Once a year, one particular street in the sleepy town of Buñol, Spain becomes a red, ankle-deep tomato juice river, flowing with flip-flops, t-shirts, beer cans, and the occasional Afro wig.
Buñol, which is a one-hour train ride from Valencia, has been hosting La Tomatina since 1945. There are various theories about how it began. Some say a couple of friends got into an argument at a local restaurant, which eventually turned into a food fight. Others believe it began as an anti-Franco protest. And still, another explanation is that the tomato war began between two opposing groups of youths: Think the Socs and the Greasers from the book “The Outsiders.”
Regardless, what began as the flinging of a few tomatoes in a quiet and unassuming town, has grown into an annual festival on the last Wednesday of every August, to which nearly 20,000 white-shirt-wearing warriors flock.
Our La Tomatina experience begins when we leave at 7a.m. to catch a bus to the Valencia train station. After a bit of jostling at the ticket window, we make it onto a packed train bound for Bunol, which is 45 kilometres outside of Valencia.
We hop off the train at 8:30 a.m. and are greeted by the cheery beat of Latin techno music and stands with hand painted signs advertising 1-litre cups of sangria and beer.
We make our way through town, down narrow, winding cobblestone streets and stairs, passing rowdy groups of locals who have been partying all night long, and even rowdier newcomers.
Meanwhile, Bunolites are sitting on their balconies and front steps, directing us with knowing nods and grinning at our liquid breakfast.
We can hear the echo of faint cries as we approach the tomato fight location, which rises to a deafening roar as we arrive at ground zero.
Naturally, the tomato fighters are wearing as much white as possible. Some look more like Olympic swimmers than food fighters, donning goggles, swimming caps, earplugs and diving masks. Most are carrying an alcoholic beverage.
A couple of hours before the tomato fight starts, the locals grease a 20-foot pole and tie a sack of ham to top. The first person to grab the ham is the hero of the day.
The expanding crowd watches with excitement as men, women and children scramble over one another to grab the ham thigh. Pants are pulled down, heads are smooshed and bodies are greased in the process. Minutes before the fight begins – as if on cue – someone claims the prize.
A couple of minutes later, the frenzied crowd begins chanting “Les Tomates! Les Tomates! Les Tomates!” and “Agua! Agua!” demanding that the water hoses be turned on and tomatoes begin to fly.
The songs finally entice the truck drivers out of their hiding place and the crowd cheers frantically as the first dump truck comes into view. Everyone squishes on either side of the road to let the trucks through and the effect is as crushing as a Metallica mosh pit.
Honking at full blast, the convoy of trucks crawls by, carrying an army of garbage-bag-clad soldiers armed with nearly 140 tonnes of tomato ammunition. Our hands are stuck at our sides in the crushing crowd and the crimson mush splatters on our faces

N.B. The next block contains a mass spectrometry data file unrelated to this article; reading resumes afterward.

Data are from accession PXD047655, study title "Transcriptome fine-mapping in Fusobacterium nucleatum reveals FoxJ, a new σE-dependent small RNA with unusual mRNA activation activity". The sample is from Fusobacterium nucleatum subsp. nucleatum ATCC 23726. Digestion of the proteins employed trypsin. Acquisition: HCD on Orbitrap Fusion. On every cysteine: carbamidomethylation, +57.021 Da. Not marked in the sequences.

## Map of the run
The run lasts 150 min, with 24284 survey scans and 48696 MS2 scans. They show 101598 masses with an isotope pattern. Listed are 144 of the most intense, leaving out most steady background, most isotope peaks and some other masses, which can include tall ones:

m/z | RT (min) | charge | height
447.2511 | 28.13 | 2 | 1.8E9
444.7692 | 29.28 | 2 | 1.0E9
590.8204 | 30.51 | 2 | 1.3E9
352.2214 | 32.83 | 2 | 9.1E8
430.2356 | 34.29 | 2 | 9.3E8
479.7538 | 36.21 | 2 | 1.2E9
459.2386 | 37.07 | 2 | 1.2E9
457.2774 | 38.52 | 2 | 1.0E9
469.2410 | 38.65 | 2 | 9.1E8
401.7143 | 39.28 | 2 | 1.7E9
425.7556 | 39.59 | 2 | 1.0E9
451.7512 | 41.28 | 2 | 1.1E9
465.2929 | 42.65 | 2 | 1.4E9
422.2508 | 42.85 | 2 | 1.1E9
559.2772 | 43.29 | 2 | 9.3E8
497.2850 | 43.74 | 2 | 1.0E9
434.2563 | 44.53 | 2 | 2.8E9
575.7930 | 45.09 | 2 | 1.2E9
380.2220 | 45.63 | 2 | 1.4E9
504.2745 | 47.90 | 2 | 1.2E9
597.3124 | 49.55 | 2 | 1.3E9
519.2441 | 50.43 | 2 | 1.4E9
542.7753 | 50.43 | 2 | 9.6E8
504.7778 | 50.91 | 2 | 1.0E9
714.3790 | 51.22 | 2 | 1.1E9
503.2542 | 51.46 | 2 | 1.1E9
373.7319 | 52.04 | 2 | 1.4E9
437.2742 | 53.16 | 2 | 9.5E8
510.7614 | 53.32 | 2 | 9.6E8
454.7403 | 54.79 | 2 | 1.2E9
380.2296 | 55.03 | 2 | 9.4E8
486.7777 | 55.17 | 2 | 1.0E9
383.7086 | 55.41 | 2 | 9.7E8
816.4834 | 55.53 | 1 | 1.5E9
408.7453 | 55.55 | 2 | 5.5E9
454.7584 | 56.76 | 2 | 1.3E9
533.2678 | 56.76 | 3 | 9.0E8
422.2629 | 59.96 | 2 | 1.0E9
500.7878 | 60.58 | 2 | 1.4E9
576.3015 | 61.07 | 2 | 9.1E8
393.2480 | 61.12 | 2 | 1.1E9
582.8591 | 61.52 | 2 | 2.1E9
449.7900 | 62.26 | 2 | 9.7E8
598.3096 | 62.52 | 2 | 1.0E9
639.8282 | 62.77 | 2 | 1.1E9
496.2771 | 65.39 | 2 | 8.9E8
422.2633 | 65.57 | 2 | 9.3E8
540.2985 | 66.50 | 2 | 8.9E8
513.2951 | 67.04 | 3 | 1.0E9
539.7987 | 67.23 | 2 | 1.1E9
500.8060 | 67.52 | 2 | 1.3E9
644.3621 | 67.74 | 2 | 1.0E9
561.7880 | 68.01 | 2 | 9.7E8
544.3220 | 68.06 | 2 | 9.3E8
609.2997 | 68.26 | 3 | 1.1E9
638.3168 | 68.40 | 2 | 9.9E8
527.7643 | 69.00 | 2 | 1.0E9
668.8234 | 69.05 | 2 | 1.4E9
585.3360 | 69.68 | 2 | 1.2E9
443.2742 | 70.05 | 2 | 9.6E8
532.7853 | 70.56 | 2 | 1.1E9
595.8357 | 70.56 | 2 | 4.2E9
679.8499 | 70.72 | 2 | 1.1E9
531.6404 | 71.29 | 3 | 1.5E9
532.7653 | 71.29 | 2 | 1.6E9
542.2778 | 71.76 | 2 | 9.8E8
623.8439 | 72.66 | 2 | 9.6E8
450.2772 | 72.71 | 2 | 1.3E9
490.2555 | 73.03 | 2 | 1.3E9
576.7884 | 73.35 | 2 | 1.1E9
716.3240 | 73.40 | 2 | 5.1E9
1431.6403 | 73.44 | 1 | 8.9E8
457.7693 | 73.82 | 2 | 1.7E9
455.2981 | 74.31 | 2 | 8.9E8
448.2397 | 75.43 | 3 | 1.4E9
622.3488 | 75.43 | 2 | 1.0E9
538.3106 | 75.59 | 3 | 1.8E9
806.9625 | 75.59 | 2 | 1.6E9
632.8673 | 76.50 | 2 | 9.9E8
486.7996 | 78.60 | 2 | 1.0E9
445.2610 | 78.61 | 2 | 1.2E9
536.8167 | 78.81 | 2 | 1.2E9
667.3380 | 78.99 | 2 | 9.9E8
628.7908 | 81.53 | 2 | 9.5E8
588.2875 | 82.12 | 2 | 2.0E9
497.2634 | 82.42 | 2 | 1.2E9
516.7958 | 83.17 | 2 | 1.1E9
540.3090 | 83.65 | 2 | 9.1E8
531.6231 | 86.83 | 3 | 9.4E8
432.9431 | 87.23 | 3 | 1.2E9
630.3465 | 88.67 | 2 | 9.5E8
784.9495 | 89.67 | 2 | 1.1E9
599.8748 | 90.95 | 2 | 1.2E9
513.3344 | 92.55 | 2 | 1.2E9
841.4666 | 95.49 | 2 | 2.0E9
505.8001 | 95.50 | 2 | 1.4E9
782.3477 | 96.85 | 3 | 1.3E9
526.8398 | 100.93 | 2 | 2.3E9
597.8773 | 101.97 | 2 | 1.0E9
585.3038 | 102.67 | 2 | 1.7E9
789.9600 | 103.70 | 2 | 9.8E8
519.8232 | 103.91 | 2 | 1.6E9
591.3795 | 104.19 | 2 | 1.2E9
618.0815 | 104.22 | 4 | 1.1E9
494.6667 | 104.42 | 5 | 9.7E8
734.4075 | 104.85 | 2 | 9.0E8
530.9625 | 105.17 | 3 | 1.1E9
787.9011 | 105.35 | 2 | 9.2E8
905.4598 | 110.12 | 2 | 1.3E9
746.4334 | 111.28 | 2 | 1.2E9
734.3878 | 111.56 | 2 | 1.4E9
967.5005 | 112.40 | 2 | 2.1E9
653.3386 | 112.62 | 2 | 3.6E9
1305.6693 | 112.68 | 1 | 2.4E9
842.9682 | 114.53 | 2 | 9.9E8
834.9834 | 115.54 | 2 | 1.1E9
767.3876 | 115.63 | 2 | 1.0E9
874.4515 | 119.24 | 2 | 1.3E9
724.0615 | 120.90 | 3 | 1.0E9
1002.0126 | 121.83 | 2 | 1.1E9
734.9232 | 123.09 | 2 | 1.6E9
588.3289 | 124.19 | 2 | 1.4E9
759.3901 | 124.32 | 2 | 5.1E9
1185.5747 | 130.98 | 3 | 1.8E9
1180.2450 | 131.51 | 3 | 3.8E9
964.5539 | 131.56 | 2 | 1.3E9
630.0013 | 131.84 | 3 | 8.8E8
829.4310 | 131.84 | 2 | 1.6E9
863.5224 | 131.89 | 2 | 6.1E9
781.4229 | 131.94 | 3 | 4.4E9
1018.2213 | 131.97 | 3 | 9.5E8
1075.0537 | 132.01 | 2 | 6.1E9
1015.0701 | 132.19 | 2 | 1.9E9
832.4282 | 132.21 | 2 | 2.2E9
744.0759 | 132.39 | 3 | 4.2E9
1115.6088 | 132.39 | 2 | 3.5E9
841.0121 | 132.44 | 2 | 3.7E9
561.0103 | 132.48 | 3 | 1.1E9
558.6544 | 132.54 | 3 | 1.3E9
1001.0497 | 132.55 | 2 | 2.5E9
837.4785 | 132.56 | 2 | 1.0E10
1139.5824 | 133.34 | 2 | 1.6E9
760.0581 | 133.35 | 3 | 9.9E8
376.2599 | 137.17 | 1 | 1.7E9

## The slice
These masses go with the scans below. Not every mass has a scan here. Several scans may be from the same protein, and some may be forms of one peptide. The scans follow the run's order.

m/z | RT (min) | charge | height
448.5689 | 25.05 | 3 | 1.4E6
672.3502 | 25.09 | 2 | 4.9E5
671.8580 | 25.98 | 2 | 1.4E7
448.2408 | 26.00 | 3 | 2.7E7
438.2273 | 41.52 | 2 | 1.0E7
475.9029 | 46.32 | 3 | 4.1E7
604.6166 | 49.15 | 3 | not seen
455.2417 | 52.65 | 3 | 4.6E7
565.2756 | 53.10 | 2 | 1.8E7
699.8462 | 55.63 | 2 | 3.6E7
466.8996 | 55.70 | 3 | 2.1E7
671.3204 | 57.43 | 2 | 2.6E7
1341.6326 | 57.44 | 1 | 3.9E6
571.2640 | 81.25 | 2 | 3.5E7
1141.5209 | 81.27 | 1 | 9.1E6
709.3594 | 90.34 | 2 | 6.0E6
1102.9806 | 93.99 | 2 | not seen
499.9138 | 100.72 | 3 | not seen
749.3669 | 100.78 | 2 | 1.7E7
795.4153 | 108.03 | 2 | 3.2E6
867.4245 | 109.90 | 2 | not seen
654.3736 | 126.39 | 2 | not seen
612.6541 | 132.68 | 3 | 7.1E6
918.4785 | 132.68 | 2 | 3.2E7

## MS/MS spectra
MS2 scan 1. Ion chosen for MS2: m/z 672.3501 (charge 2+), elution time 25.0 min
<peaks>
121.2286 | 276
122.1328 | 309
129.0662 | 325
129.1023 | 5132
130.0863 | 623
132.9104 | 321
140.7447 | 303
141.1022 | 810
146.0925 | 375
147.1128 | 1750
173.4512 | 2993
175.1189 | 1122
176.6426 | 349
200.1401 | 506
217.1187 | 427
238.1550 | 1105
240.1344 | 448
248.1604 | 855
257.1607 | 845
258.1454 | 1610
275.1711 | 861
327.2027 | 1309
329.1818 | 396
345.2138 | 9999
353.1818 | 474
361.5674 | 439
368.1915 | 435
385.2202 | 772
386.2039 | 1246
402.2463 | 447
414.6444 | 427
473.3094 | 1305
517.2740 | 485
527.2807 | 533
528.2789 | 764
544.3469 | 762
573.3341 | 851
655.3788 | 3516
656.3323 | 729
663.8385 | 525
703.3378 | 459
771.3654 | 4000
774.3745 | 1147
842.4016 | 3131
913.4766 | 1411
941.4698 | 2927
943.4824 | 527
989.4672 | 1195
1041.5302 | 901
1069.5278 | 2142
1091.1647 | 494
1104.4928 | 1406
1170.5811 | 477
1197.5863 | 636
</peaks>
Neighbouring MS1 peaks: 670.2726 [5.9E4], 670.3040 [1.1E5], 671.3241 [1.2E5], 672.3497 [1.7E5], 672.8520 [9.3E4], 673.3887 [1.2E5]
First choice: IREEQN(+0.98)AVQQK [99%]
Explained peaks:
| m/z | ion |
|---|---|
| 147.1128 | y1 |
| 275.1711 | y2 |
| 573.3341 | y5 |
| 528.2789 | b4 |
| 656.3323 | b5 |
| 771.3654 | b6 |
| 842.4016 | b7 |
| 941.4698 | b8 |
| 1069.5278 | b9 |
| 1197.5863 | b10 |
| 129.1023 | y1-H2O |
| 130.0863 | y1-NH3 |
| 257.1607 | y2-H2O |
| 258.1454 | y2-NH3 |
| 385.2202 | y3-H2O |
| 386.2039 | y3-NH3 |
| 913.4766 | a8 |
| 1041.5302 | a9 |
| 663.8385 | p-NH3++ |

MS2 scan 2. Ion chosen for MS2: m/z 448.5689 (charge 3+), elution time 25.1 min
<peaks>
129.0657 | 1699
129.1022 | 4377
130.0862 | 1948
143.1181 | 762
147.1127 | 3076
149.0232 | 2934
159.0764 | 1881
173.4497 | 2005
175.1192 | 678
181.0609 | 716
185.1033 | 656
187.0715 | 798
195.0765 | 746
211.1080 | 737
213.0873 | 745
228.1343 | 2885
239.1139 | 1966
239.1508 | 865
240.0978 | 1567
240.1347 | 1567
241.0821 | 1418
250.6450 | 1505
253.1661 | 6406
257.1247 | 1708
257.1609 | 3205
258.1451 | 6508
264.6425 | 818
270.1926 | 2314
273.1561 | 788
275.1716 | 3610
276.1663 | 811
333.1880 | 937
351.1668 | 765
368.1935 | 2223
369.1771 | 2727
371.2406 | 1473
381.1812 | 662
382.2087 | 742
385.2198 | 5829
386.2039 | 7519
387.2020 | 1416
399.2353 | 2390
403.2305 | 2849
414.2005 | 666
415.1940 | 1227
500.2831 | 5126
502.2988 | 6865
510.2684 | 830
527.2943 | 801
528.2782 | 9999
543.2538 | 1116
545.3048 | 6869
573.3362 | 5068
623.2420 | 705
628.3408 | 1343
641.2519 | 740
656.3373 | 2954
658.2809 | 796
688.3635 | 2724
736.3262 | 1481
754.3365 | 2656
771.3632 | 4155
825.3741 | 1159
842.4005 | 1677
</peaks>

Then, the games begin:
The fight only lasts for an hour – enough time for five dump trucks full of waterlogged tomatoes to soak everyone and everything with seedy, red juice.
Locals dowse the crowd with fire hoses and soft wet, tomato pulp flies in every direction. Regardless of age, gender, or height, you are a target.
During the chaos, a small contingent of locals hunts for t-shirts – while they’re still on people. They shout in a tribal chant “Camisetta! Camisetta! Camisetta!” as they make their way through the crowd ripping off dripping shirts as they go.
When the fight is over, the crowd eases, although some die-hard fighters are still engaged in tomato warfare.
The water-drenched, tomato-stained combatants waddle uncomfortably back through the tiny streets of Buñol. Locals lend a hand by hosing off visitors from their balconies and makeshift showers.
The 55-minute train ride home is a long, putrid one. There is nothing worse than the feel of dried tomato caked to your hair; and in other places it just doesn’t belong. The scent is enough to induce vomit.
One of the few negative aspects of La Tomatina is the shower that night. I spend 15 minutes picking chunks of fleshy tomato bits out of my dread-locked hair before I can even apply shampoo and conditioner. To make matters worse, the stench of a thousand mushy tomatoes does not wash down the drain. It lingers in your nostrils long after you comb the last seed out of your hair.
The next morning, I buy tomatoes and cheese for my sandwich – and eat every last bite. That’s the beauty of tomatoes. No matter how many you’ve had to wear, you’ve just got to love ‘em.
To visit La Tomatina, be sure to book Valencia accommodation well in advance. There are some excellent last-minute deals on quality hotels within Valencia, so hunt for bargains. Tours are also available through Tomatina Tours, a division of Triangle Sports Social Club, which arranges the itinerary for travellers, including a stop in Ibiza.
Some tips for the big day:
– Bring a disposable, waterproof camera.
– Do not bring anything of value
– Wear old shorts with zipper pockets and put money, train tickets and anything else you need in a Ziploc bag.